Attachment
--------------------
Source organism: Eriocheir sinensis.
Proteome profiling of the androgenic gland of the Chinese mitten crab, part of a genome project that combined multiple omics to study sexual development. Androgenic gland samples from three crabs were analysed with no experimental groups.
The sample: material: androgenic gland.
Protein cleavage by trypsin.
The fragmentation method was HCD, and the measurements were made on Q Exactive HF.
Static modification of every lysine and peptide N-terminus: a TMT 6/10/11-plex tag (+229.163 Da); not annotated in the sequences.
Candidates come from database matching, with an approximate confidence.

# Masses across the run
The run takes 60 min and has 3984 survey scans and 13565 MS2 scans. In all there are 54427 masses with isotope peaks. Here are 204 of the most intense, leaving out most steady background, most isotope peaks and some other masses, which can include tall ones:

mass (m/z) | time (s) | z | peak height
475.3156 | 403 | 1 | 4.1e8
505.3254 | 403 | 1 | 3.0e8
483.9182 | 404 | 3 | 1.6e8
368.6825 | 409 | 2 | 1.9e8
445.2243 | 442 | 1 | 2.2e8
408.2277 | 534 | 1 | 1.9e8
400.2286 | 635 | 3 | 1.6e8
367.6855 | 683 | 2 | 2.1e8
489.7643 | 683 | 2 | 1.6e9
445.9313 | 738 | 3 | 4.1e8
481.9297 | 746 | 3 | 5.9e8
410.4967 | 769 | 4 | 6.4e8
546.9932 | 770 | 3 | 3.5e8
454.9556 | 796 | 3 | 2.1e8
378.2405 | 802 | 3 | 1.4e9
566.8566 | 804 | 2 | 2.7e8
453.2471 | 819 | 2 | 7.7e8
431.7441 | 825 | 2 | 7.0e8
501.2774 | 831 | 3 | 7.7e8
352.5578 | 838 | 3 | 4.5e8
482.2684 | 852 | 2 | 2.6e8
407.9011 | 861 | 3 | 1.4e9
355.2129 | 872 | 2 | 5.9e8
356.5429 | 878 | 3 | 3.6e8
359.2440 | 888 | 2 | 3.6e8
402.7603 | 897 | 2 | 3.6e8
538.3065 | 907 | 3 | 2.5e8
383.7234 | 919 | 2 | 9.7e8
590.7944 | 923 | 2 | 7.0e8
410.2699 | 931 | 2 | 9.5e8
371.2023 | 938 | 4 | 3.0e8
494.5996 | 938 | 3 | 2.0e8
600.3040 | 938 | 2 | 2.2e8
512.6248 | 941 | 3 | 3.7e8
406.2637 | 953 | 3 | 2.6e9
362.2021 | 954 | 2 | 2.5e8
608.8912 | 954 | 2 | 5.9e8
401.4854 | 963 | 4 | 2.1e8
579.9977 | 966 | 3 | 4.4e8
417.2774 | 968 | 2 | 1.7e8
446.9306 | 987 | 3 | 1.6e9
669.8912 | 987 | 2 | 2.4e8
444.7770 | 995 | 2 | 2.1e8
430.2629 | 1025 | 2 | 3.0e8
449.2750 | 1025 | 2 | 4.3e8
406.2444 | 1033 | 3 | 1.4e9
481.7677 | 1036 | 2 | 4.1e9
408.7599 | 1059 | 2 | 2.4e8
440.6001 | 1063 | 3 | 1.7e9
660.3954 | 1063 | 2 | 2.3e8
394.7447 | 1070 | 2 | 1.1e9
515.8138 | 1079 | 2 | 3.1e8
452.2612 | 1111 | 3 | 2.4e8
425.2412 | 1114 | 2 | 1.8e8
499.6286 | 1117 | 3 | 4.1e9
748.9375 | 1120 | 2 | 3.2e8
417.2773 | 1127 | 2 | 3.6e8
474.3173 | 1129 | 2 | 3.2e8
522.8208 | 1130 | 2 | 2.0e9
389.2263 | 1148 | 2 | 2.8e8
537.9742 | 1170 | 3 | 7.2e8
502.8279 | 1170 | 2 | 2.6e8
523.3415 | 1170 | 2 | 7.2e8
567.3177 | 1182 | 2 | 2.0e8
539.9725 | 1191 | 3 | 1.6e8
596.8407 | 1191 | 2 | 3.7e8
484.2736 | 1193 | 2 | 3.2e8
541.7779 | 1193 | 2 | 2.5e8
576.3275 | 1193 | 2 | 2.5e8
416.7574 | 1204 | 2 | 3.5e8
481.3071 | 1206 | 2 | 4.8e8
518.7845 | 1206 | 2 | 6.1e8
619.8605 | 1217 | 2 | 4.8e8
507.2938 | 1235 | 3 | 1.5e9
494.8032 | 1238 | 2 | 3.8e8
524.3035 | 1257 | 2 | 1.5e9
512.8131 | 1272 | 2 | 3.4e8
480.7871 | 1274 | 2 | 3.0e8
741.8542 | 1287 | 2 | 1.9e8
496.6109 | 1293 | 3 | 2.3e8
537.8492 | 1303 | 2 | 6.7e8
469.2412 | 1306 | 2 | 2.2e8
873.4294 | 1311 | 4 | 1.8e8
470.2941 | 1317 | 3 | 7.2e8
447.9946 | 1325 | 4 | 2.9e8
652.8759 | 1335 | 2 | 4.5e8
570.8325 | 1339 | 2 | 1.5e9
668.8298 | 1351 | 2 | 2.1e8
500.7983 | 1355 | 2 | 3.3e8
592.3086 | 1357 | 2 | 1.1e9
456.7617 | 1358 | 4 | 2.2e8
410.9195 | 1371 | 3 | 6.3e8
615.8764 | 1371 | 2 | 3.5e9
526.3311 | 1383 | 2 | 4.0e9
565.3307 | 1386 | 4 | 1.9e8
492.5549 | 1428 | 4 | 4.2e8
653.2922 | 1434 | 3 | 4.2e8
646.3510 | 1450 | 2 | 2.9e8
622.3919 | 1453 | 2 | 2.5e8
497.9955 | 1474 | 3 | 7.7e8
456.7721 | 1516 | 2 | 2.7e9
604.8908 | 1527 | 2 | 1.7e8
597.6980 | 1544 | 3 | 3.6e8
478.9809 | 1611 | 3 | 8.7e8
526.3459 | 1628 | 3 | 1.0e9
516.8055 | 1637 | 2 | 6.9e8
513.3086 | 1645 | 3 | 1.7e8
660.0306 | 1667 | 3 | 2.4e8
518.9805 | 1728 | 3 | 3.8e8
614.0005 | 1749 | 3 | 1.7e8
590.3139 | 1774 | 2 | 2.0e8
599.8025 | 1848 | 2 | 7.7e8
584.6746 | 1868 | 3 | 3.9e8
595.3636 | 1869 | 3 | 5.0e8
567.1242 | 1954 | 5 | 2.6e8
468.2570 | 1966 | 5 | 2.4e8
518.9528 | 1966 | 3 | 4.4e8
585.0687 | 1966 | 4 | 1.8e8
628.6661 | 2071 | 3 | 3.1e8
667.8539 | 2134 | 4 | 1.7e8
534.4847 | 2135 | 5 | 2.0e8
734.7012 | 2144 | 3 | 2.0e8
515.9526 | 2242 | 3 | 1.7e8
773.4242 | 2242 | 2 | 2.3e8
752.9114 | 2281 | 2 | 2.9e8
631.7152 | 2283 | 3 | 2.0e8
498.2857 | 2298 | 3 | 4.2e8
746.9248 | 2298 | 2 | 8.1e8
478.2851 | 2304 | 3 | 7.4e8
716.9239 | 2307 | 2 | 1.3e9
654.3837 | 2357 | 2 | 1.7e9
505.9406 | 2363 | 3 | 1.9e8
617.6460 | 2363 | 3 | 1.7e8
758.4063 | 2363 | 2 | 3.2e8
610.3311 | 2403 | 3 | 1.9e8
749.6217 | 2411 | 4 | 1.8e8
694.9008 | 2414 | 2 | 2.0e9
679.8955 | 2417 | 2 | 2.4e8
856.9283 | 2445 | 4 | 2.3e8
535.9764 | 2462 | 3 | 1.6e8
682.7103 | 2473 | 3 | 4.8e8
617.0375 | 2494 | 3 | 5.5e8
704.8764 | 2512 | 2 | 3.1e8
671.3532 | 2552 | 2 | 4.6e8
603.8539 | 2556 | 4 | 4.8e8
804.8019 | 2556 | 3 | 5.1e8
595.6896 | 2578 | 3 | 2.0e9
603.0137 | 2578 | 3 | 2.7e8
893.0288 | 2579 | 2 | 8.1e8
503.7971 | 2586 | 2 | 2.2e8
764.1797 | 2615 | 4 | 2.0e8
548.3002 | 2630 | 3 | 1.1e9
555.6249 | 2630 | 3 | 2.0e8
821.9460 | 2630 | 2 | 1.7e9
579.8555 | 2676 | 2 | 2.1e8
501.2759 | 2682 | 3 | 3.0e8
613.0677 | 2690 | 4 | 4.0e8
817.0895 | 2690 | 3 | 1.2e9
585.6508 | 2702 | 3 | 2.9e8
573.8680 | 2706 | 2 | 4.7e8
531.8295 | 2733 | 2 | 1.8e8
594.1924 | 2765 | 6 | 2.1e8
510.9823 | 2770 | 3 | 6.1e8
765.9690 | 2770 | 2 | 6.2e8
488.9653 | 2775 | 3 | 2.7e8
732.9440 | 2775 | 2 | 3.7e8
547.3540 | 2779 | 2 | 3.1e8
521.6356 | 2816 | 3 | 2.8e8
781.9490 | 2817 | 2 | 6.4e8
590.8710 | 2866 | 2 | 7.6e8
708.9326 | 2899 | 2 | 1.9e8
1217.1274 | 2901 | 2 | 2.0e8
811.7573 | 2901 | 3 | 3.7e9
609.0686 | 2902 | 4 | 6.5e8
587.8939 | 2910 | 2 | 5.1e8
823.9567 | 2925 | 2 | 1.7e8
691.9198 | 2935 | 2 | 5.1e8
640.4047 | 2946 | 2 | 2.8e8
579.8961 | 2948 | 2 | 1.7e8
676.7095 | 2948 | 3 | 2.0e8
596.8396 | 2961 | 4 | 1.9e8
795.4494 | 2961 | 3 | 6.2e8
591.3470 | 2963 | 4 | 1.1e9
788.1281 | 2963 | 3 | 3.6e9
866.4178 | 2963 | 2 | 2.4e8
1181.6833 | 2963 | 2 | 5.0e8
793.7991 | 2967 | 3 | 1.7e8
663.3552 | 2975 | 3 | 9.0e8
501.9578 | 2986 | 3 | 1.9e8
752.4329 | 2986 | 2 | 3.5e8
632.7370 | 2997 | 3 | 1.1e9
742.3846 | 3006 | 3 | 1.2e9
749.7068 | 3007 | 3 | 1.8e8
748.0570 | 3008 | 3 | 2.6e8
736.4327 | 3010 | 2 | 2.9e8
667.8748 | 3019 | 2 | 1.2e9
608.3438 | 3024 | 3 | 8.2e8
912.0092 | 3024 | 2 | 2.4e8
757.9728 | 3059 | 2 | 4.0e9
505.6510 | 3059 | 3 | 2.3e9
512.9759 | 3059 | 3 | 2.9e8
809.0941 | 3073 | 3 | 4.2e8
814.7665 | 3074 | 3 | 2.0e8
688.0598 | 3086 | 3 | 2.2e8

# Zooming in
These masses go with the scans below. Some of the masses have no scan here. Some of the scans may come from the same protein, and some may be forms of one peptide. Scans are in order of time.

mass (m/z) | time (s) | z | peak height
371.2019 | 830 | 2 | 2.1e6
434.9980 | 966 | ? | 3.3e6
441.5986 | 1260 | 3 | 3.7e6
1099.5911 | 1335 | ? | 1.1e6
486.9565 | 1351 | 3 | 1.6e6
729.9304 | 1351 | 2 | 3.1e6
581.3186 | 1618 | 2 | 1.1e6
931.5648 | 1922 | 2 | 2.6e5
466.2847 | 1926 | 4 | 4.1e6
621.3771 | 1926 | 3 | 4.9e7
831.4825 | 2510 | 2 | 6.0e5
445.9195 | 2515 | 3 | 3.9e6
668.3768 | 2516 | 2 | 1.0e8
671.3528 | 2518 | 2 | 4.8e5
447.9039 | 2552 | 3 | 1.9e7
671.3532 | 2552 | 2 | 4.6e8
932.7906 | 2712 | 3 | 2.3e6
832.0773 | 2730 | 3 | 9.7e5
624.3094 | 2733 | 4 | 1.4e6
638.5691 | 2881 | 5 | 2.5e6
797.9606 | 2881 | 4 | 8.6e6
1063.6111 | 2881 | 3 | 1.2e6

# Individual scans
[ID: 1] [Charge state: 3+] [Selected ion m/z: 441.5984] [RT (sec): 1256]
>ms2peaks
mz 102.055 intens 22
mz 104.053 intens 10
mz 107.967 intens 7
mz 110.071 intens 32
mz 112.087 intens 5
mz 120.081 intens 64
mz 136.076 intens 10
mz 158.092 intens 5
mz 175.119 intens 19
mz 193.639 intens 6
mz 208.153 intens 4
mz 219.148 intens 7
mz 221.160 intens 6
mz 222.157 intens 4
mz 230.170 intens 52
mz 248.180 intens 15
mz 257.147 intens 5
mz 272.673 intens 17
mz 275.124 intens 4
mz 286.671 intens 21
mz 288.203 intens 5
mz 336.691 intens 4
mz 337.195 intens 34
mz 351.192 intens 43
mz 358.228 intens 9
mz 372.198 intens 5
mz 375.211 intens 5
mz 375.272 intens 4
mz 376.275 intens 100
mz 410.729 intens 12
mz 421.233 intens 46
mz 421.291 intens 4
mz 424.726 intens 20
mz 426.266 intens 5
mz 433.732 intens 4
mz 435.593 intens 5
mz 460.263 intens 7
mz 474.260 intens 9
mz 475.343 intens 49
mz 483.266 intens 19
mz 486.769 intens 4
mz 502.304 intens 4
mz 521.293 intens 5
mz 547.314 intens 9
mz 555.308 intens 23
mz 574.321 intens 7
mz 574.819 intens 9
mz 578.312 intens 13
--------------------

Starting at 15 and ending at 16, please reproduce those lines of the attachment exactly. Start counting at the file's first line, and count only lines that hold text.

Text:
445.2243 | 442 | 1 | 2.2e8
408.2277 | 534 | 1 | 1.9e8